Cardiogenic shock may be treated with intravenous dobutamine, which acts on β1 receptors of the heart leading to increased contractility and heart rate.[22]

References[edit]

  1. ^ a b c "UOTW #7 - Ultrasound of the Week". Ultrasound of the Week. 30 June 2014. Retrieved 27 May 2017.
  2. ^ a b c "Cardiogenic shock - Symptoms and causes". Mayo Clinic. Retrieved 22 May 2020.
  3. ^ Schrage, Benedikt; Becher, Peter Moritz; Goßling, Alina; Savarese, Gianluigi; Dabboura, Salim; Yan, Isabell; Beer, Benedikt; Söffker, Gerold; Seiffert, Moritz; Kluge, Stefan; Kirchhof, Paulus; Blankenberg, Stefan; Westermann, Dirk (2021). "Temporal trends in incidence, causes, use of mechanical circulatory support and mortality in cardiogenic shock". Esc Heart Failure. 8 (2): 1295–1303. doi:10.1002/ehf2.13202. PMC 8006704. PMID 33605565.
  4. ^ a b c Rippe, James M.; Irwin, Richard S. (2003). Irwin and Rippe's intensive care medicine. Philadelphia: Lippincott Williams & Wilkins. ISBN 978-0-7817-3548-3. OCLC 53868338.[page needed]
  5. ^ a b c Marino, Paul L. (1998). The ICU book. Baltimore: Williams & Wilkins. ISBN 978-0-683-05565-8. OCLC 300112092.[page needed]
  6. ^ a b c Society of Critical Care Medicine. (2001). Fundamental Critical Care Support. Society of Critical Care Medicine. ISBN 978-0-936145-02-0. OCLC 48632566.[page needed]
  7. ^ a b Textbooks of Internal Medicine Harrison's Principles of Internal Medicine Archived 2012-08-04 at the Wayback Machine 16th Edition, The McGraw-Hill Companies, ISBN 0-07-140235-7Cecil Textbook of Medicine Archived 2010-06-16 at the Wayback Machine by Lee Goldman, Dennis Ausiello, 22nd Edition (2003), W. B. Saunders Company, ISBN 0-7216-9652-XThe Oxford Textbook of Medicine Edited by David A. Warrell, Timothy M. Cox and John D. Firth with Edward J. Benz, Fourth Edition (2003), Oxford University Press, ISBN 0-19-262922-0
  8. ^ a b Shock: An Overview Archived 2017-06-22 at the Wayback Machine PDF by Michael L. Cheatham, MD, Ernest F.J. Block, MD, Howard G. Smith, MD, John T. Promes, MD, Surgical Critical Care Service, Department of Surgical Education, Orlando Regional Medical Center Orlando, Florida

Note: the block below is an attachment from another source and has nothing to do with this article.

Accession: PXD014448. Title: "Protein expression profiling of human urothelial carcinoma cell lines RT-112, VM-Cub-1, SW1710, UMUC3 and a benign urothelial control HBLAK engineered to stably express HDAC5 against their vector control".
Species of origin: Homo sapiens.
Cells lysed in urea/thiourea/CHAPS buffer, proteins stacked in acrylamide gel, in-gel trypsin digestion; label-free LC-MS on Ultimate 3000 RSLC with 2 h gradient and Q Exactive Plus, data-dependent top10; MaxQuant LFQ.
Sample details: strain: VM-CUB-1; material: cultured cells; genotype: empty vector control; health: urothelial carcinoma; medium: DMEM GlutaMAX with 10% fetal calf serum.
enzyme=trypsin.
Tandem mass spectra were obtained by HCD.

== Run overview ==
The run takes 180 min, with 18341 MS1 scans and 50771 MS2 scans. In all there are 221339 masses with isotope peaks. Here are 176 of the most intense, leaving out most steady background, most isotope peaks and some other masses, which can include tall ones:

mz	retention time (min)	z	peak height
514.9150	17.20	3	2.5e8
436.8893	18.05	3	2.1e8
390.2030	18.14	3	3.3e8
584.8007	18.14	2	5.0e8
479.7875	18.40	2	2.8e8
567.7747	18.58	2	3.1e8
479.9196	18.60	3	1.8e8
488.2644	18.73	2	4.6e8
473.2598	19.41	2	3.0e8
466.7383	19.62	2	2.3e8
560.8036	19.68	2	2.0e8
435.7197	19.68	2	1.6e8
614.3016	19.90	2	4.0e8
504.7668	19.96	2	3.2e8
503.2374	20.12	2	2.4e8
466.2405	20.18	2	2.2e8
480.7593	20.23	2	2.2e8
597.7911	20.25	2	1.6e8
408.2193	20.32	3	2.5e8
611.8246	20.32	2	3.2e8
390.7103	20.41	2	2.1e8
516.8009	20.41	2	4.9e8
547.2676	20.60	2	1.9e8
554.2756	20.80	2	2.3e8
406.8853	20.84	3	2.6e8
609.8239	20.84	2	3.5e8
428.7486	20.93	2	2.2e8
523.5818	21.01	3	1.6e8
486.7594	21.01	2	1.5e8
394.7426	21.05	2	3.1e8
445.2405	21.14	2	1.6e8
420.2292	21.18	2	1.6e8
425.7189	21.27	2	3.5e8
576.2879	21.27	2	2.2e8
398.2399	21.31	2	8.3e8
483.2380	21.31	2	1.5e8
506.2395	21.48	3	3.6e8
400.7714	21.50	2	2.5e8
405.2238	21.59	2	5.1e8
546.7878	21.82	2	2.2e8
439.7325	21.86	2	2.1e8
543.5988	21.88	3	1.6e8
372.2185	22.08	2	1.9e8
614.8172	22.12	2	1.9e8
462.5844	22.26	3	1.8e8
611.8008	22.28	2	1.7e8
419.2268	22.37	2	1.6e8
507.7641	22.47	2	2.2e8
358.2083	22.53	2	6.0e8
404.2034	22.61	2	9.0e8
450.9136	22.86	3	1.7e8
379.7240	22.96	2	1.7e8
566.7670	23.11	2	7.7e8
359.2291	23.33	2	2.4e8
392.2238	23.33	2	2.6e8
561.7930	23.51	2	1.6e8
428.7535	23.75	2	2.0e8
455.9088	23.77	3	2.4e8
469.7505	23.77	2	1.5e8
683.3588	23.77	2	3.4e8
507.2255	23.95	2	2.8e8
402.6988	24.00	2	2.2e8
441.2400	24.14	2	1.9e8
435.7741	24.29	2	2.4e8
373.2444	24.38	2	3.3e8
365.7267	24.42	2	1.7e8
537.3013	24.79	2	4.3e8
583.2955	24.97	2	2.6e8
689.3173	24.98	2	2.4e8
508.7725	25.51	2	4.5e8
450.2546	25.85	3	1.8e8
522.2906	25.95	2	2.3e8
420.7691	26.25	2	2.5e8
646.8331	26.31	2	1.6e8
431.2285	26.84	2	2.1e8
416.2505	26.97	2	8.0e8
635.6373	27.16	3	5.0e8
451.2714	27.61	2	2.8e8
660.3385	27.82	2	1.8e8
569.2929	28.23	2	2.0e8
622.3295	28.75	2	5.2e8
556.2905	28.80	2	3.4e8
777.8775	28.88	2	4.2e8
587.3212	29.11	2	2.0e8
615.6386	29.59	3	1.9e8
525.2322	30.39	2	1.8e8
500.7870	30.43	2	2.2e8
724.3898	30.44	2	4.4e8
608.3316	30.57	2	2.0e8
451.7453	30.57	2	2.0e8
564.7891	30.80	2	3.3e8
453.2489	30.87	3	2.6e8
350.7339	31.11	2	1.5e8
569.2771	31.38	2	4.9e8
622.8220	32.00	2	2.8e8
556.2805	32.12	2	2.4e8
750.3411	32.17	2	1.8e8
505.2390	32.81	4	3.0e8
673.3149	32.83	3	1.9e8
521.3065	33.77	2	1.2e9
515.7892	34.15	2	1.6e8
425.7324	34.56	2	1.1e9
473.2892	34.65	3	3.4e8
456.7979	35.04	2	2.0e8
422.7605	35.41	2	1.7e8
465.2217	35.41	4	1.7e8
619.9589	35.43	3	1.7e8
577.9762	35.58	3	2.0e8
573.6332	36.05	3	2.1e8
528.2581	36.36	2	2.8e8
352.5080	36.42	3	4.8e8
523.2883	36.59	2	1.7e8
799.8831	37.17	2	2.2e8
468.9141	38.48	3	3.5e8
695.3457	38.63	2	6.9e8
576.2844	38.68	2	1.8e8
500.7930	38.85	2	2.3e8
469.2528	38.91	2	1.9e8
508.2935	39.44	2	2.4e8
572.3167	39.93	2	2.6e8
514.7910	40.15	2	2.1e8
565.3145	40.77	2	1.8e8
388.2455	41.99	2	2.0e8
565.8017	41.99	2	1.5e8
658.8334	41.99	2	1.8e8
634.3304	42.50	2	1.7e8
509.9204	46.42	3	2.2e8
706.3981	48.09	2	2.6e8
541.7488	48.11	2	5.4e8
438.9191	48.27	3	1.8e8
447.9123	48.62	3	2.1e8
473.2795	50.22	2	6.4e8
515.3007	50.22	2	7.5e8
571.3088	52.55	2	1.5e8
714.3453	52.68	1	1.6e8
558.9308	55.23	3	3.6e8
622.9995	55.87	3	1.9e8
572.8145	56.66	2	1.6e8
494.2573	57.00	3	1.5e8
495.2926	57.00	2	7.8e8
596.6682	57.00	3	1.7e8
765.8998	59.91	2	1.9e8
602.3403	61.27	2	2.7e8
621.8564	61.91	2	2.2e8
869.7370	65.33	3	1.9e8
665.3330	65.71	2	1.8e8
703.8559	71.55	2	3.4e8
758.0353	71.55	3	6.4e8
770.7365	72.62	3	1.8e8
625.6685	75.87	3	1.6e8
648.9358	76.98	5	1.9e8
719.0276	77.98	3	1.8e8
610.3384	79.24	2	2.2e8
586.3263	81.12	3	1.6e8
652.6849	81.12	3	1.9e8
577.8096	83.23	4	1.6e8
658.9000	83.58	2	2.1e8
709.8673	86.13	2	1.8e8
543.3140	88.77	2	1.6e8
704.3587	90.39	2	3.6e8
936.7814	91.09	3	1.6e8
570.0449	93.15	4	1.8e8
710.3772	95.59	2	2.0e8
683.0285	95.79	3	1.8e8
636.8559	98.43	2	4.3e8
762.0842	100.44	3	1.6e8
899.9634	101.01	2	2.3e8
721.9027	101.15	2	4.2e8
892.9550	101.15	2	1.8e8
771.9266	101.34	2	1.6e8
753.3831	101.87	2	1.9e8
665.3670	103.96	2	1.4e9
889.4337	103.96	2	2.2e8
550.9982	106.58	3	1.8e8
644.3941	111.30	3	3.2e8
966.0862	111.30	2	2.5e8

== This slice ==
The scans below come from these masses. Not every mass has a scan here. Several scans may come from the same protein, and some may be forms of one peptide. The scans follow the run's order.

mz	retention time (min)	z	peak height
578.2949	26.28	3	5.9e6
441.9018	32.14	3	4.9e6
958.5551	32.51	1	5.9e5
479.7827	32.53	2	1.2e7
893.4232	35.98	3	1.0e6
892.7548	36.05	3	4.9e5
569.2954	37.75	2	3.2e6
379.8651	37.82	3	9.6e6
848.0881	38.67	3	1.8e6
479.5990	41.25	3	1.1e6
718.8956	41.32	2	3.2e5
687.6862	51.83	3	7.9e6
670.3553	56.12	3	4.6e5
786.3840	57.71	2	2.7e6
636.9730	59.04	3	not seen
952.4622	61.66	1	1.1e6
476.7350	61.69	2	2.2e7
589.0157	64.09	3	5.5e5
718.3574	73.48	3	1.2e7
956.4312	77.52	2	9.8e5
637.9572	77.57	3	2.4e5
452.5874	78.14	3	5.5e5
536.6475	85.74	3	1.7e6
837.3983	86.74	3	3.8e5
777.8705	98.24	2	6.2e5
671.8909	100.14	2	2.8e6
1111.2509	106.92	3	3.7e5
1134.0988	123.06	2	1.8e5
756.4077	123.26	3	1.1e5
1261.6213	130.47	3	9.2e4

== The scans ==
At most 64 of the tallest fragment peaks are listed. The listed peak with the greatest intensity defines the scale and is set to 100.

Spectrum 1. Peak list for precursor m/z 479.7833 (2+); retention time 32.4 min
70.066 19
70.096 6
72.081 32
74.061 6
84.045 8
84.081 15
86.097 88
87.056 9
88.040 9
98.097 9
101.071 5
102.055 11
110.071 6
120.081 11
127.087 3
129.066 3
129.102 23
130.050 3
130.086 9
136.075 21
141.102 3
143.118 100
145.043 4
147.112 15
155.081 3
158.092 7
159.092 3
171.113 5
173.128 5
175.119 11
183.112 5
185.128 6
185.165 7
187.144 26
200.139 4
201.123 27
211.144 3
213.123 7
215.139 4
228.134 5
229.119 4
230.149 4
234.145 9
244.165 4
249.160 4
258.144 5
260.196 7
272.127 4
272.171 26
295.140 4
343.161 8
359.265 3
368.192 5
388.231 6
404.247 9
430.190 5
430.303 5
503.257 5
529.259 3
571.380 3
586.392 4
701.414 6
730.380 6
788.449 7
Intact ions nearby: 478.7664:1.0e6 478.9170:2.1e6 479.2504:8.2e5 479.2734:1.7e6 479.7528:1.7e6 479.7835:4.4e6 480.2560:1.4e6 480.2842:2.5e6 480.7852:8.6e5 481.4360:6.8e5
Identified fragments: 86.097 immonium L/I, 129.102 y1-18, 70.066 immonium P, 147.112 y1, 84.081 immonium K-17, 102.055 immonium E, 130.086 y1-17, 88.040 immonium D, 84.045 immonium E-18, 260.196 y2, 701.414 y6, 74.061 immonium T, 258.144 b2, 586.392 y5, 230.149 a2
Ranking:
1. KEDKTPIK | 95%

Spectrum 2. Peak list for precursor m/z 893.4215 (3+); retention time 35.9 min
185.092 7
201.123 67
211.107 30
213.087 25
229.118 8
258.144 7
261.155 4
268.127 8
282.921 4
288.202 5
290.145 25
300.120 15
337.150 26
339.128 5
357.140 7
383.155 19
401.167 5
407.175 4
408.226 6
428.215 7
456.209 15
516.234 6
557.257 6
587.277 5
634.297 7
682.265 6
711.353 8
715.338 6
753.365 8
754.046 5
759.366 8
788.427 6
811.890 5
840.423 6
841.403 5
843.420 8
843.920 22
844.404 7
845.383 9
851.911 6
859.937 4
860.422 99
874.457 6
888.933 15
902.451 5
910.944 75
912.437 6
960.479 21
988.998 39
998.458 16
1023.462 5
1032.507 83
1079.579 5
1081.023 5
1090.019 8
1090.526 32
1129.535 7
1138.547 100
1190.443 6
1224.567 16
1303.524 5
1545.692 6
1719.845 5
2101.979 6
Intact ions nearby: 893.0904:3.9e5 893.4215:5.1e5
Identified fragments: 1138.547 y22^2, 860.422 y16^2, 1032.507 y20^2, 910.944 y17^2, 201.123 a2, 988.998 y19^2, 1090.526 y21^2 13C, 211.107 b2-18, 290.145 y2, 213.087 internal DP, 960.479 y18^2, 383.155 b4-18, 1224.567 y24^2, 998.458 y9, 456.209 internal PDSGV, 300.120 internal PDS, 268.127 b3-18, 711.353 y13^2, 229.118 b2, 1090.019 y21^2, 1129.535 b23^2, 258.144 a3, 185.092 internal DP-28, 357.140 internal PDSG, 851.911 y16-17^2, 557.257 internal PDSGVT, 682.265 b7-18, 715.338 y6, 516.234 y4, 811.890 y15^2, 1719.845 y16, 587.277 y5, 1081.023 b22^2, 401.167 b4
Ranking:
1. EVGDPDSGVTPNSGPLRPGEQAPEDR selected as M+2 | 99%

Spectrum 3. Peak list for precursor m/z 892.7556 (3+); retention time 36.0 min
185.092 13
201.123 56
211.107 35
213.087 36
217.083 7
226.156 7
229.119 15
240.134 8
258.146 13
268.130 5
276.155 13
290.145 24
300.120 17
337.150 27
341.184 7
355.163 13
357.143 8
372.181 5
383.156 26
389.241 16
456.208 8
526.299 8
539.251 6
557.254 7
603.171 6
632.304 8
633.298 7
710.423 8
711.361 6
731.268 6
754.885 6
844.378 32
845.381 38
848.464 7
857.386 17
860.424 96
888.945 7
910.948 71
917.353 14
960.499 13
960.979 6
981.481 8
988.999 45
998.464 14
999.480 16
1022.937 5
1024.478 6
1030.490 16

9. ^ "UpToDate".
  10. ^ Uhlig, Konstantin; Efremov, Ljupcho; Tongers, Jörn; Frantz, Stefan; Mikolajczyk, Rafael; Sedding, Daniel; Schumann, Julia (November 5, 2020). "Inotropic agents and vasodilator strategies for the treatment of cardiogenic shock or low cardiac output syndrome". The Cochrane Database of Systematic Reviews. 2020 (11): CD009669. doi:10.1002/14651858.CD009669.pub4. ISSN 1469-493X. PMC 8094388. PMID 33152122.
  11. ^ Kanter, Joe; Deblieux, Peter (2014). "Pressors and Inotropes". Emergency Medicine Clinics of North America. 32 (4): 823–34. doi:10.1016/j.emc.2014.07.006. PMID 25441037.
  12. ^ Kataja, Anu; Tarvasmäki, Tuukka; Lassus, Johan; Cardoso, Jose; Mebazaa, Alexandre; Køber, Lars; Sionis, Alessandro; Spinar, Jindrich; Carubelli, Valentina; Banaszewski, Marek; Marino, Rossella; Parissis, John; Nieminen, Markku S.; Harjola, Veli-Pekka (2017). "The association of admission blood glucose level with the clinical picture and prognosis in cardiogenic shock – Results from the Card Shock Study". International Journal of Cardiology. 226: 48–52. doi:10.1016/j.ijcard.2016.10.033. hdl:10138/231345. PMID 27788389.